[00:12:30] So when I started, I was a psychology major, So I switched my major to supply chain and logistics and technology. And I have double minors in purchasing and O L S, which is organizational leadership and supervision.

[00:12:43] So while I was in my admin role, I was still working on my work, but also going to school at night and then also seeing what is it that I want to do that is going to be a win for me, but a win for the company to really have synergies there because I knew time is equivalent to money and I didn’t wanna waste time because I’m young, I’m thriving.

[00:13:04] I wanna be a go-getter. So then fast forwarding, I graduat. And I was like, I went to school to be a supply chain person. I didn’t go to school to be an admin, so you’re either gonna find me something or else. But then of course, that’s where a caveat came in cuz if you left the company, you would have to pay back all the money that they spent.

[00:13:21] So I was like, okay, I’ll wait out this one year to two year. So I ended up getting my first stent as a R M C, a raw material coordinator for pp, which is polypropylene. So I was in charge of sourcing all of the raw materials that went into making that chemical component. It was a stretch opportunity, but around the time, you know, life circumstances happened, I got engaged to my.

[00:13:43] Now husband, wasn’t even able to plan my entire wedding. My husband did all the stuff except my hair, makeup, and dress, and I was like, this dude is going to totally leave me because I can never make it to a meeting. 

[00:13:54] Zach White: And that’s because you were working so many hours at the time? Yes. 

[00:13:58] Genesis Kemp: In the chemical plant 

[00:14:00] I had bought my first wedding dress for $200 from someone in the chemical plant who her daughter got pregnant, couldn’t wear her wedding dress. I was like, I’ll take it. I don’t have time to go look for a wedding dress. Everyone told me that looks like a hot mess. You’re not gonna wear that. You need to go to David’s bridal or a bridal sh door.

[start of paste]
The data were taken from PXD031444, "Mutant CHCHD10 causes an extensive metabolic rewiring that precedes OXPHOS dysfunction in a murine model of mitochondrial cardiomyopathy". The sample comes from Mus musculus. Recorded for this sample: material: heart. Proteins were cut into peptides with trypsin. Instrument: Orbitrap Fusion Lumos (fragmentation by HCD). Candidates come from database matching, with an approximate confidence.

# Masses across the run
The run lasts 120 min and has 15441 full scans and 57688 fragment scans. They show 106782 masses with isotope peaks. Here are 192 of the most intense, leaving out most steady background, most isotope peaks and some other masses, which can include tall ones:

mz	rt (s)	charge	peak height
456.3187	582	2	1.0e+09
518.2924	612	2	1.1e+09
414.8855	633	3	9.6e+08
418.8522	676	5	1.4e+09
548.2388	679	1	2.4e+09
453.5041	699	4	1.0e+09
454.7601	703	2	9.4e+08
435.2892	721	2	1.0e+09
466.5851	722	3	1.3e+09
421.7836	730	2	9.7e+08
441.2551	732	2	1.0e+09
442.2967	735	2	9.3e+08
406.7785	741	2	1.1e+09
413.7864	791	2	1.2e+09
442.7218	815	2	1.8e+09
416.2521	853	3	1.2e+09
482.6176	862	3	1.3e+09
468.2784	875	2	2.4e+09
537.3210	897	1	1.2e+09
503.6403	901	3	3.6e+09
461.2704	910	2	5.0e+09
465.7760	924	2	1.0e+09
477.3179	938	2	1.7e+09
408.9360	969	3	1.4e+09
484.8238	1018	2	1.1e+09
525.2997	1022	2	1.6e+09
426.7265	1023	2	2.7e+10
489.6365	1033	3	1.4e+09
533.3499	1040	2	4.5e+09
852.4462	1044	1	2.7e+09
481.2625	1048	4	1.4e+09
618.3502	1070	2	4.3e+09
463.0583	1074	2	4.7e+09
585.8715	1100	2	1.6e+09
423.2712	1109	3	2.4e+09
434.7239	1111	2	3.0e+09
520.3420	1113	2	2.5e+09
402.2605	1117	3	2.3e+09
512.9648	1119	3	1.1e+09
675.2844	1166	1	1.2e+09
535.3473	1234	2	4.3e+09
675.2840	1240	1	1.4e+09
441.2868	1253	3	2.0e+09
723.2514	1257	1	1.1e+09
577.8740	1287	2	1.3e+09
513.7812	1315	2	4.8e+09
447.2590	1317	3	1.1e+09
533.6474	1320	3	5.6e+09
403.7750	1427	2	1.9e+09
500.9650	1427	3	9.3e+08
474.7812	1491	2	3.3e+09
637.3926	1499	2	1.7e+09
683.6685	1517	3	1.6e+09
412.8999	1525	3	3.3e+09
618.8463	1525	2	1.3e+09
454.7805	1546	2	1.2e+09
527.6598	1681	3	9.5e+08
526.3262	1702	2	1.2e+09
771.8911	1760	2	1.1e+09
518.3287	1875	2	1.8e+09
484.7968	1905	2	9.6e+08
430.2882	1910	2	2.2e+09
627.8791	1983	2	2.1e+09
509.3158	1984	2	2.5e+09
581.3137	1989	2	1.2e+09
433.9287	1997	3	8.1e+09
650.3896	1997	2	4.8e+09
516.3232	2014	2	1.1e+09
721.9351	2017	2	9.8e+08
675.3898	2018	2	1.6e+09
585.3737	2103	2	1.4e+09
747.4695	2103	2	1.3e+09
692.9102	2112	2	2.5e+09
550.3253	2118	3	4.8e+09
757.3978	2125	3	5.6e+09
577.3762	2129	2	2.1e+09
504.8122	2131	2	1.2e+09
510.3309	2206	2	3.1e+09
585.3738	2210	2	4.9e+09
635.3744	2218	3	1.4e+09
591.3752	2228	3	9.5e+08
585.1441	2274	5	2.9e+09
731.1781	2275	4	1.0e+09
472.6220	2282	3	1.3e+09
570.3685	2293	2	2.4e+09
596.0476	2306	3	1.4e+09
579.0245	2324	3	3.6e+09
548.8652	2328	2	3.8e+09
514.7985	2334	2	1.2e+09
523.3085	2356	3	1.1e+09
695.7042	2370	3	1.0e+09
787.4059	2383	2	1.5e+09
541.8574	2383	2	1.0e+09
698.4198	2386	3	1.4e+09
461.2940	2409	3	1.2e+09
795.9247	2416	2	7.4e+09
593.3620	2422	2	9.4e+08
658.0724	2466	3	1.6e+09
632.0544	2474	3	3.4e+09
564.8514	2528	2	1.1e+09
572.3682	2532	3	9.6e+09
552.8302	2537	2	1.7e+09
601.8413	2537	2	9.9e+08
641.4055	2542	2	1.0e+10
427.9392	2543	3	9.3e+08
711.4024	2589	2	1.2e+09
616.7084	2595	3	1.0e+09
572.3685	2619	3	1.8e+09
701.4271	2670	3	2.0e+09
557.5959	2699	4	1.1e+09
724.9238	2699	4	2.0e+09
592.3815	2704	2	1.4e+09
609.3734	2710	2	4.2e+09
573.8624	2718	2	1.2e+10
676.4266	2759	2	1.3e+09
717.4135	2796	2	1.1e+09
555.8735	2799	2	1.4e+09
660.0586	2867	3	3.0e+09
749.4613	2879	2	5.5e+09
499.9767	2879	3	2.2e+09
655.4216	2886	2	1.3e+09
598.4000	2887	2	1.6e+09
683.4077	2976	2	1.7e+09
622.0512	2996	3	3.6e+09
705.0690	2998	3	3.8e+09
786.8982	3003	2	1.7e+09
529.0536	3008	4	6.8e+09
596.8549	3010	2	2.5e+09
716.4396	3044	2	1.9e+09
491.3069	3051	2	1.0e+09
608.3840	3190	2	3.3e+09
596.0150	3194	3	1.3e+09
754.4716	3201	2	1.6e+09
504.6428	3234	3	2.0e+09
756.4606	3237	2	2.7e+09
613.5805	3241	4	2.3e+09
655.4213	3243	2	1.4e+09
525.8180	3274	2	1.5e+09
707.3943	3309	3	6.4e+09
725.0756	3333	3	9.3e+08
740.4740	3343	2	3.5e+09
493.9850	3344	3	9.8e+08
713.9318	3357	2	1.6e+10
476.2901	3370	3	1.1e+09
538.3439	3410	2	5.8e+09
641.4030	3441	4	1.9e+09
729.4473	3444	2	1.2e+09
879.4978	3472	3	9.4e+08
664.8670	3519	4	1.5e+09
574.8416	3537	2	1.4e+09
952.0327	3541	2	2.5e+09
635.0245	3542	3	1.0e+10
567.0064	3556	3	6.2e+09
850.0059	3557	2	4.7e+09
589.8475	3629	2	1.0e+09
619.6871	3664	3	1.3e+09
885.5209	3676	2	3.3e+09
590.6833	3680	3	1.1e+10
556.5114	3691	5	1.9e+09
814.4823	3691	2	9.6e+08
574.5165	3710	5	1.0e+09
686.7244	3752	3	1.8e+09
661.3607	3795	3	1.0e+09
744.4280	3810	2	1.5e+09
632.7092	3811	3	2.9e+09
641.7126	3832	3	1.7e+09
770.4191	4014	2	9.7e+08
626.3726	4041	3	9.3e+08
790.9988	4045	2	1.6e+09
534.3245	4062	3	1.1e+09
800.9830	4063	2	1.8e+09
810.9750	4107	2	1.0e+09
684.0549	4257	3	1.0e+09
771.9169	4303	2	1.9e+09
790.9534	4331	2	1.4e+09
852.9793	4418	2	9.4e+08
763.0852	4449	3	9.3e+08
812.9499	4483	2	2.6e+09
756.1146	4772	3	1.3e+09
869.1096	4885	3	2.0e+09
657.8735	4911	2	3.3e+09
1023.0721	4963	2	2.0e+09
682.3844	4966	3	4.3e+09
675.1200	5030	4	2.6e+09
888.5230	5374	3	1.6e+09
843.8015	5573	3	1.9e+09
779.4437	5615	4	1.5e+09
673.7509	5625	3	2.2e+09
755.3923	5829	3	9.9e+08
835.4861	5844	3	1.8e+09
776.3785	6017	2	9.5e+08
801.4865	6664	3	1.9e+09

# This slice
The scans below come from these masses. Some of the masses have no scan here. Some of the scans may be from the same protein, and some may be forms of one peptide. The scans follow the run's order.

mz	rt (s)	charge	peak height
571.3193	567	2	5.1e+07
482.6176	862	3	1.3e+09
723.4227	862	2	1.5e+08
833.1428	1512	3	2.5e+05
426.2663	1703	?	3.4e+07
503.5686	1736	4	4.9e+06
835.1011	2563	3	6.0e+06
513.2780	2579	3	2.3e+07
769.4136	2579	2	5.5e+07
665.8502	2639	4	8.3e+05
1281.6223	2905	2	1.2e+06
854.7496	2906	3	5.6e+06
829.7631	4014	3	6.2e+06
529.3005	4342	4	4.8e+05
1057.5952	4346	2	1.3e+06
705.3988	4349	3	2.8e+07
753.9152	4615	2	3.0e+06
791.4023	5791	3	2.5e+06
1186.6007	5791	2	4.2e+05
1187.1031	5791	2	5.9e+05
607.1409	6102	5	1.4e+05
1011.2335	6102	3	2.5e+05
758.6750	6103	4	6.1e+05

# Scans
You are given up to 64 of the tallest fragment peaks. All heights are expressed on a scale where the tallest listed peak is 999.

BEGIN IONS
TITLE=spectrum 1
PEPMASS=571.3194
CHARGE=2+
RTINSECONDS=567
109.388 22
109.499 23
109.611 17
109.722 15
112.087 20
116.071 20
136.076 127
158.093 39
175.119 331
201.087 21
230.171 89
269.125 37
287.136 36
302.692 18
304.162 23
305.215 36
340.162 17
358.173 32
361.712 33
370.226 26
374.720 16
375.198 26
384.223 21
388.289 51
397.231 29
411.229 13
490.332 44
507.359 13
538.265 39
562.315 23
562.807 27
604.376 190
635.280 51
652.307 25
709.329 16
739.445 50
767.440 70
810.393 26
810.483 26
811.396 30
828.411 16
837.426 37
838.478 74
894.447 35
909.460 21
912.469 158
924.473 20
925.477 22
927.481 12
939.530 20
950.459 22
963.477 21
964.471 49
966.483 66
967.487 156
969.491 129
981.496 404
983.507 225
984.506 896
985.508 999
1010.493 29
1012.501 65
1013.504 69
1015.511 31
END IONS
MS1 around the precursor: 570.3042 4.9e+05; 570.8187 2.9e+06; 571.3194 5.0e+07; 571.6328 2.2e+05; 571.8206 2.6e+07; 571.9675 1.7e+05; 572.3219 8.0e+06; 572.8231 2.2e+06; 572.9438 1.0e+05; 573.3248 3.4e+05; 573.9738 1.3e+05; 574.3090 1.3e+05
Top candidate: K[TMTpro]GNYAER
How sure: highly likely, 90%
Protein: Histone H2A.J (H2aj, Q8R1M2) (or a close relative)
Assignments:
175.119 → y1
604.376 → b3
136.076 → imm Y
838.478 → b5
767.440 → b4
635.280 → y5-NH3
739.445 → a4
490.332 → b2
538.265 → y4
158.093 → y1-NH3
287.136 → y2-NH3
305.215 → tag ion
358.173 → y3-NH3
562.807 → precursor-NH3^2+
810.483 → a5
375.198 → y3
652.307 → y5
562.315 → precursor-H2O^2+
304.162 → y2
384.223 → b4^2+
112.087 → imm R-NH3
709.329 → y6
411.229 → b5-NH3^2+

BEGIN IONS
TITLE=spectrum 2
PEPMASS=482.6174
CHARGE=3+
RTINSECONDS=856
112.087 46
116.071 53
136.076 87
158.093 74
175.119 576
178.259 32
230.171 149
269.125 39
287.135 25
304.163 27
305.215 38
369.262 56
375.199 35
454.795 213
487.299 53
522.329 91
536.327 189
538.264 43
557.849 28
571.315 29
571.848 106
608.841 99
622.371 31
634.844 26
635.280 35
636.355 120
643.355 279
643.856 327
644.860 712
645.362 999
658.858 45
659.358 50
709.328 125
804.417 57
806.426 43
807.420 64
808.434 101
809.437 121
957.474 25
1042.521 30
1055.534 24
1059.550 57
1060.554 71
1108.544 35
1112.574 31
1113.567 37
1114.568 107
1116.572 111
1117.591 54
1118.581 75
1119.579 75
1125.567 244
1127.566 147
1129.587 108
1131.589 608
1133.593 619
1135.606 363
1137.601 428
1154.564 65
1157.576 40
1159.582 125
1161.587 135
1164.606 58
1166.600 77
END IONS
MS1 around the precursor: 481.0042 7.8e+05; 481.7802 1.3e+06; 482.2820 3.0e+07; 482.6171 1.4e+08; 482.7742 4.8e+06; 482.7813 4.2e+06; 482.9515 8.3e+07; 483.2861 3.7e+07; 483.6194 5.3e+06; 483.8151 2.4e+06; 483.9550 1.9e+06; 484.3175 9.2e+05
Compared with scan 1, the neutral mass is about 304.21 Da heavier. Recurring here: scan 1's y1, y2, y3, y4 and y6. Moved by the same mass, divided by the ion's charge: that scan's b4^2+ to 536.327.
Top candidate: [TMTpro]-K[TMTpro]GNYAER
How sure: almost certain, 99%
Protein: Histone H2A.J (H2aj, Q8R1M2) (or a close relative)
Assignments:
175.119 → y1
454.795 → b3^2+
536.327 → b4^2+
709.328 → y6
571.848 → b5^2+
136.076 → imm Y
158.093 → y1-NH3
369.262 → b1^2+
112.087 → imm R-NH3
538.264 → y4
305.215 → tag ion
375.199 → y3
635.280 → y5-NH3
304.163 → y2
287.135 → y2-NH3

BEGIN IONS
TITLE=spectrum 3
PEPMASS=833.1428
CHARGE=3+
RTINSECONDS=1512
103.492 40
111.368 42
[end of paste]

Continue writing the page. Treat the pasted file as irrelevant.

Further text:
[00:14:14] And I literally was trying to fit into the dress and like get a paperclip and try to close the back of it because the back was like 

[00:14:20] Zach White: so tough. Oh my goodness. So, so well tell me really quick though. What, when did the long. Hours begin and, and what do you think caused that? Did you feel like if I don’t put in this time, I’m not gonna get these opportunities or this, you know, like there’s an expectation that I’m gonna be here all the time, or everyone else is doing it.

[00:14:41] Like, tell us about that, that culture. What led you to being so busy you couldn’t even plan your own wedding? 

[00:14:48] Genesis Kemp: So one, the commute time, I was commuting like two hours, one way to work and two hours back. And then the fact that I was the youngest person in the group and there was a lot of sin, seniority in the group.

[00:15:00] I didn’t wanna be the new girl coming in you know, also leaving early and et cetera. So of course there are spoken as well as unspoken agendas and you know, rules there to follow. And then also being Black and brown. You don’t necessarily want to do something that someone else is not doing because of course they may be looking at you a certain way or et cetera.

[00:15:24] And so I felt the pressure to just go in, work. stayed long hours I knew that was going to be my first entry assignment in the professional world with this company, but I didn’t want it to be my only assignment, and I didn’t want it to be like whenever I saw other people that looked like me that were in.

[00:15:45] Either the paraprofessional bucket or they were just getting in their managerial, professional technical, which, um, is m p t to just be slotted there because my goals and aspirations were so much bigger. So I was like, okay, what can I do to, show that I could compete with the big dogs, but also not really make them look at me any different because I was the only one on my.

[00:16:12] Yeah, if that makes sense. 

[00:16:13] Zach White: Yeah. So I think this is a really important point, and I’d love for you to extrapolate on it before we go back and figure out what happened in your wedding here. and again, I’m gonna play, you know, ignorant Zack for a moment. It’s easy for me to say, well, if, nobody did something, Mean or hurtful or outright discriminatory towards you in that role, then why would you feel like you need to, outpace or outmatch every single person in order for them to not look at you in a different way?

[00:16:44] Like, but I think what I’m hearing you say is like, look, maybe there are some of those outright things that do happen, but just being the only one like me in the. Is enough to create this pressure and it’s like, there doesn’t have to be z Zack’s a complete jerk as a boss who’s a racist, horrible person.

[00:17:05] this is just an existing baseline of pressure that you feel when you step into that environment. Is that a fair way to describe it or how, put it in your own words, what would that look like? No. 

[00:17:16] Genesis Kemp: Partial way to describe it. So I’ll give you that there. The other part, was whenever I got into this role, there was another lady who was African American.

[00:17:25] She was in the role for nine years, the way that the supervisor at the time treated her Everyone said, oh my gosh. The way this lady was treated by the supervisor was just not acceptable or whatnot. Yeah, to where at first I was like, well, I don’t know what I’m walking into, and who’s to say that they haven’t had other clashes outside of what we know.